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Monday, June 20, 2016

Good Samaritans coming...there goes the neigborhood

Bishop Selders on the left, Rev Pawelek in the middle and Dr. Helen Koulidobrova at our 6/9/16 TEDxCCSU Salon Equity Now 
Image from Detroit where the very soul of our humanity and decency is being crushed

My fellow Good Samaritan Sisters in this struggle for equity and justice in our public schools 

The truth that lifts me up everyday 

The longer I find myself engaged in the struggle to bring equity and justice to our public schools the more I find myself returning to the words of Dr. Martin Luther King. In Dr. King's last sermon: "The Good Samaritan or I had a sneezed" Dr. King reverses the Good Samaritan parable question the Levite asked when considering if he stopped to help a man in need on the road, What happens to me if I stop to help this man what will happen to me". Martin points out the difference in the way the Samaritan changes the question around "'If I do not stop to help this man, what will happen to him?"

Like the Levite for decades I pass by the many in need, because I could not see the greater good outside my own classroom. I could not see outside my own personal world. My personal journey meant reversing the question to that Samaritan stance began by stepping out my PhD theoretical stances, and it required me to stepping out of the comfortable political stances I had come to occupy as well. It require assuming a moral stance. You are either in for justice all the way or not. 

In 2010 I jumped all in for justice. I began my first walk to Washington DC for justice in our public schools by listening to Martin's last sermon. In 2010 I reverse the question, and stopped being a Levite, and became a Good Samaritan. It is no longer what will happen to the children in my classroom. It became... what will happens to children, teachers and public schools suffering equity and injustice everywhere?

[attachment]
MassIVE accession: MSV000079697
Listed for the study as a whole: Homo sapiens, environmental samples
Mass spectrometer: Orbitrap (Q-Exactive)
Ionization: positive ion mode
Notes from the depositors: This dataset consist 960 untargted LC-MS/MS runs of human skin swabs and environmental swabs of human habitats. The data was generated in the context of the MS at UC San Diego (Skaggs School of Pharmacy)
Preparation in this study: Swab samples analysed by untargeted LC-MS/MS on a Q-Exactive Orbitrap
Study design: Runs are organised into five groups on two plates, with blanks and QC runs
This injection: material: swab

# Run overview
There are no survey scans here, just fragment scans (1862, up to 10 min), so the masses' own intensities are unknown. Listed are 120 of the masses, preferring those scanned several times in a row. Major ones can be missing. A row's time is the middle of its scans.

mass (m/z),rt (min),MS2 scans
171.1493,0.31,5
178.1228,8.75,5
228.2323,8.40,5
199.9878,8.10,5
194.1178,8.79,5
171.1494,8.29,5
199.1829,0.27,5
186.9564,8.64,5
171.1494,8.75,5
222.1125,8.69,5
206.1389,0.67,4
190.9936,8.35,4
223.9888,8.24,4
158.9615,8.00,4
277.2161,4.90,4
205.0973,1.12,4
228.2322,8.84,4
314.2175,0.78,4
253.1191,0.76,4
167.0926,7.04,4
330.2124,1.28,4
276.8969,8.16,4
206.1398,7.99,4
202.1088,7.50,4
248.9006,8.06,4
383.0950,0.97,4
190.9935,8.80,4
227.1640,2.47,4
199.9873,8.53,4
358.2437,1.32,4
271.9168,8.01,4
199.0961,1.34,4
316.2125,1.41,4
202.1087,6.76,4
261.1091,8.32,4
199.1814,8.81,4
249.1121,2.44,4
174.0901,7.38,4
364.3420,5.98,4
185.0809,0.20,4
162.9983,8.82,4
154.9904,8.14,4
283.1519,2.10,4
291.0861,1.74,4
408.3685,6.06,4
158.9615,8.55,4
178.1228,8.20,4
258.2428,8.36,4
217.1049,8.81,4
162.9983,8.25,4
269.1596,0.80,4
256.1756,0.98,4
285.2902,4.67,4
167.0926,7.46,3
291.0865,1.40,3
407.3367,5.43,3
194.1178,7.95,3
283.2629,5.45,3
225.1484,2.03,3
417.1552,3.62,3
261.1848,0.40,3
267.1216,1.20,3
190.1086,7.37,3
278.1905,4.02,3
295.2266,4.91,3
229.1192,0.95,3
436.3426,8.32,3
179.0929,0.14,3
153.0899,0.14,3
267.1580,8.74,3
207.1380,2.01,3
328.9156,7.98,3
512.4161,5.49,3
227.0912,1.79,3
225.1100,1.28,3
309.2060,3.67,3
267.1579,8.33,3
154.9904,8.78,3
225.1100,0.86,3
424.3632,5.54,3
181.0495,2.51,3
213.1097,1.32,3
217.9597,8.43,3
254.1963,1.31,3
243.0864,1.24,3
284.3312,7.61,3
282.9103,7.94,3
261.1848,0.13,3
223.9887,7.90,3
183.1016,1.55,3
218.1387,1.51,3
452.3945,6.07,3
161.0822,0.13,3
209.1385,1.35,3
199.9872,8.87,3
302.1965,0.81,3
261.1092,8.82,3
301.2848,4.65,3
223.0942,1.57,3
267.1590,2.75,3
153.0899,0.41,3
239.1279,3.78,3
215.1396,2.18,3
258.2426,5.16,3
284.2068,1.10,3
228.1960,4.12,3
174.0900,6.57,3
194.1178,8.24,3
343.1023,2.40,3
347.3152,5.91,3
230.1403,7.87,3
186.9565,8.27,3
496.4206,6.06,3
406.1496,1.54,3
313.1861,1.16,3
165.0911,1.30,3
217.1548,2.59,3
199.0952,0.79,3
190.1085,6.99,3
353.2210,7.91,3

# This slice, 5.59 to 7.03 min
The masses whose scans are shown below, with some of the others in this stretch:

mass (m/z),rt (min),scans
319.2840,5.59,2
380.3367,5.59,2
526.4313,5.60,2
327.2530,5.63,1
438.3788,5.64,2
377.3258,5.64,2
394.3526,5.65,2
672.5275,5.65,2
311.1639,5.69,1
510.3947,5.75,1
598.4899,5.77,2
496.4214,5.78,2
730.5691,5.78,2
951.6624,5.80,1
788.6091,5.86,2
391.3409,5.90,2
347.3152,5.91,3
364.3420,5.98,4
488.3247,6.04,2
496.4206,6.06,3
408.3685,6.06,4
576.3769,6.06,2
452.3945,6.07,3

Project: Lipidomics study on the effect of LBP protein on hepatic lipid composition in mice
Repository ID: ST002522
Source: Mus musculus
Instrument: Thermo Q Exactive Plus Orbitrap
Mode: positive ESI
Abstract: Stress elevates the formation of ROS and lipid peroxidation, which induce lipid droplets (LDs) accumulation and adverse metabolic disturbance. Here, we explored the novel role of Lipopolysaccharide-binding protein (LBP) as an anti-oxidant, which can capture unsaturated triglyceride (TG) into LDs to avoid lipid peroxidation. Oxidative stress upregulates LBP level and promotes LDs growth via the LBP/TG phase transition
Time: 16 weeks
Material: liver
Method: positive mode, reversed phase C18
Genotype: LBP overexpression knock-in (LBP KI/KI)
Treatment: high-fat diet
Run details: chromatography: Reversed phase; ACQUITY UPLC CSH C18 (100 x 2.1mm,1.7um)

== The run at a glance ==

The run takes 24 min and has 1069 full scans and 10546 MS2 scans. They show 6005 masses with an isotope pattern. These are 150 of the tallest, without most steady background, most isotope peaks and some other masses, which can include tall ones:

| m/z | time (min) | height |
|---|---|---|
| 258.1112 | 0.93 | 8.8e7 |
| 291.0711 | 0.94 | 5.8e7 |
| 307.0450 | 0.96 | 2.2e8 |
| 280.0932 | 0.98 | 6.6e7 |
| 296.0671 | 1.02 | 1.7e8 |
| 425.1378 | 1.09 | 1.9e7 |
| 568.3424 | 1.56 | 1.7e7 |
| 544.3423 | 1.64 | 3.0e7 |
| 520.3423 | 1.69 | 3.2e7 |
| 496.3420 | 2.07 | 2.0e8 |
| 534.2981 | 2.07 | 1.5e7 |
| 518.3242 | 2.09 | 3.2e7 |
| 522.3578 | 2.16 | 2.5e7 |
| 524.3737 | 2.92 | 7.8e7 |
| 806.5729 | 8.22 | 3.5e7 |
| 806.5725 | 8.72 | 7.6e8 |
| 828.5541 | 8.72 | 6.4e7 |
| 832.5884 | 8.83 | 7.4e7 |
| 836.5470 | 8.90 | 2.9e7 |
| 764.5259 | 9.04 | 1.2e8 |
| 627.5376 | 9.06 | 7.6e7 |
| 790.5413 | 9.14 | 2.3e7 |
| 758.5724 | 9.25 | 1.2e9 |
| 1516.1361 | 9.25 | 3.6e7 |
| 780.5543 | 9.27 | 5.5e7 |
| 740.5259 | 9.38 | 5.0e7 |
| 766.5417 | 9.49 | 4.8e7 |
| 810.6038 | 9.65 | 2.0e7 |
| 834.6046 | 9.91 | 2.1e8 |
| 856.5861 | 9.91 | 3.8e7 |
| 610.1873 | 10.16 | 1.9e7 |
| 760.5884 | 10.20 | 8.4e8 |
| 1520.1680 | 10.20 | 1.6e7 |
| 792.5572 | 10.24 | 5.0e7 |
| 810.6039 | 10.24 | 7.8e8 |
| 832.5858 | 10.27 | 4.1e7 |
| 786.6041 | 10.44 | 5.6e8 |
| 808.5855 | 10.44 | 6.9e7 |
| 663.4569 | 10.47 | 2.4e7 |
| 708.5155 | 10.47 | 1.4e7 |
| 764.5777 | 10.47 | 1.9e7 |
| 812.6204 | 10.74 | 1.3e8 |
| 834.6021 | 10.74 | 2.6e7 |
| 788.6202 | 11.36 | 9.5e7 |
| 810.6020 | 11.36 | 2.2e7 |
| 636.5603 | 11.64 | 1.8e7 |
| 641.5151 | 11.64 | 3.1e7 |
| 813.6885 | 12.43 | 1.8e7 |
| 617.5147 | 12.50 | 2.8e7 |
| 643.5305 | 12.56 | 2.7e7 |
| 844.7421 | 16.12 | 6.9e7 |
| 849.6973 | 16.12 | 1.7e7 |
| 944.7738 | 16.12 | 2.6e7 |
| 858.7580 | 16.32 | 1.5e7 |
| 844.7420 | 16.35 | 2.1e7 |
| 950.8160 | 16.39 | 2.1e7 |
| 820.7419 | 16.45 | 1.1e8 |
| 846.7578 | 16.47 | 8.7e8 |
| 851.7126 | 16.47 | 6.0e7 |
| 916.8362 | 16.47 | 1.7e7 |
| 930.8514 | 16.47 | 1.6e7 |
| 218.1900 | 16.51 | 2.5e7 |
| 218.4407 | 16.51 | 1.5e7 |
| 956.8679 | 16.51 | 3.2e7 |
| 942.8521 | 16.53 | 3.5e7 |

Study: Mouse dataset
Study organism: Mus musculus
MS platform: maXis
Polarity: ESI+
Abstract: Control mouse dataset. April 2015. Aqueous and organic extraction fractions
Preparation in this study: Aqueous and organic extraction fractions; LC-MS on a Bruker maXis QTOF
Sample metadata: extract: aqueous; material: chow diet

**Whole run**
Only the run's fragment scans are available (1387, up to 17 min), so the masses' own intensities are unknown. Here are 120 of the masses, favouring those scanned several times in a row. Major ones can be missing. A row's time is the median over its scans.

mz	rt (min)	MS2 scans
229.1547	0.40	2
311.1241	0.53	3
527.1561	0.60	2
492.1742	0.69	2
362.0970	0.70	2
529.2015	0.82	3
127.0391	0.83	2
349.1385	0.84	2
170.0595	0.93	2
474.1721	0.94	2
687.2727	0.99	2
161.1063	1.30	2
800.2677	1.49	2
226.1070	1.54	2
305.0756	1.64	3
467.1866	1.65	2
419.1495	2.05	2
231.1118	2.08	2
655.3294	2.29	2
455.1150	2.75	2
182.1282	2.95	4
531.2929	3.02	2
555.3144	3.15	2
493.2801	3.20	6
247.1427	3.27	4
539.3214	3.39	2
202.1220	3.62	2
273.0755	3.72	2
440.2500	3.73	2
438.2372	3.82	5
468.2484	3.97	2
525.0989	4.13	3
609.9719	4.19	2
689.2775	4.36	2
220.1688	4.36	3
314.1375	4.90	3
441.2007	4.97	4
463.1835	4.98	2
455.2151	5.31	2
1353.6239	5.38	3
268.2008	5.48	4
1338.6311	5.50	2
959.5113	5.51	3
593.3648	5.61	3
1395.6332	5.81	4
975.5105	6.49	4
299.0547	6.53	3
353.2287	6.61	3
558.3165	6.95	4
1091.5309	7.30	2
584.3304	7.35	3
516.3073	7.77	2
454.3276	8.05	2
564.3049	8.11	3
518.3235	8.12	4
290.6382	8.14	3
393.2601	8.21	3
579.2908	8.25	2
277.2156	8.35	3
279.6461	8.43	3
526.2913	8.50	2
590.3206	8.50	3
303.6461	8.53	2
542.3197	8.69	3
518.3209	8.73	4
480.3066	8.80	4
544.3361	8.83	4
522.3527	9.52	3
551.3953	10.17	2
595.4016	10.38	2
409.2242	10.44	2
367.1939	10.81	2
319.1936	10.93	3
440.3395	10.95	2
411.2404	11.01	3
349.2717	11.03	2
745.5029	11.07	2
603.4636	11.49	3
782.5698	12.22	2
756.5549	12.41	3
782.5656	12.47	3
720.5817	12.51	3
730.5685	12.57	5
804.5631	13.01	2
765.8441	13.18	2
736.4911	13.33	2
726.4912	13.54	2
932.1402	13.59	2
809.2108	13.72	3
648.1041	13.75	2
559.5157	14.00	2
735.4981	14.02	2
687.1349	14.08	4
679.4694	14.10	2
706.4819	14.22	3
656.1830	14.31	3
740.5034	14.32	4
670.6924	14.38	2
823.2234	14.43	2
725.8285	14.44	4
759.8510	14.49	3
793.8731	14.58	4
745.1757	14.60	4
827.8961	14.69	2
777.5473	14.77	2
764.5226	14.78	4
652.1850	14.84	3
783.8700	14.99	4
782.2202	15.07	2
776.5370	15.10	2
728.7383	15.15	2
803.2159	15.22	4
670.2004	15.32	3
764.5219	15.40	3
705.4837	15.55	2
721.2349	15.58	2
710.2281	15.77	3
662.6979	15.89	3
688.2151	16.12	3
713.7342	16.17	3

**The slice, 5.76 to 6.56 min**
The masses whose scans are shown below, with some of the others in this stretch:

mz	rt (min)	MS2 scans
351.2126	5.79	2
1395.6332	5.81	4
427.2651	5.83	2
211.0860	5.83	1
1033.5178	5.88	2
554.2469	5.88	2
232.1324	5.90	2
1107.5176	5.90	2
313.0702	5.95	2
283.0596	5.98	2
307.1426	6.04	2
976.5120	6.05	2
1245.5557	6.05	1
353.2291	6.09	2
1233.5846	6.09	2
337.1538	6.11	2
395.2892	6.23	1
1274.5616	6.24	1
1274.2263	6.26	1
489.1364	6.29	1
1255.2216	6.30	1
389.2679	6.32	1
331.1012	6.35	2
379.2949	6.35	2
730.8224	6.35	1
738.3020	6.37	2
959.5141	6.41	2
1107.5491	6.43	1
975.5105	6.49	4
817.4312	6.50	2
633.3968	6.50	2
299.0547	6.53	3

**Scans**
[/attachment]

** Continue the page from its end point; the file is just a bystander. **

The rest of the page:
How does one join those Good Samaritans?
Teaching has always been a struggle for those who teach in poor communities. 49 states spend more money on their wealthy schools than their poor schools., (Education Week 2015 Quality Counts Report). Politicians always settle for less, and the courts have always had to intervene for equity.  The system has been weighted against Black, Brown, and Poor Children since the very first public schools opened. I turned 61 on June 11. I have been teaching, learning, and growing for decades. For most of my teaching career I fought my battles solely at the classroom level, through my professional organizations, and at the state policy making level. In many ways I was as Dr. King would say a Levite. I stood secure at the my students, my classroom, and my school level. However outside my school doors I passed over the many suffering inequity and injustice in our public schools. I talked about my class, my work, and my scholarship. I avoided deep discussions beyond what "I" did level. 

The only place I made a genuine different was in my classroom. Professional organizations, policy makers, and legislators rather chase elusive data points rather than draw a line in the sand on equity. You really can't measure any education reform without having a level playing field. You will always end up comparing schools with more against those with less. I knew this from the day I enter my first classroom. How does a teacher committed to justice and equity in our public schools become a Samaritan? You step outside your "I" box. You see the bigger picture. You must risk it all. With justice you can't be half in. You can't say to young children justice for you is coming some day. Be patient if it misses you maybe justice will catch your children.  

How does one teach in a system of inequity without being another chain link of injustice? How does a social justice minded teacher teach in a unjust system? You step outside the Levite box? You begin see the larger picture. You come to understand you need to fight two battles at the same time. You not only have to fight for the children in your classroom, but for those in every classroom. Fighting the battle outside takes you outside your teacher safe/comfort zones.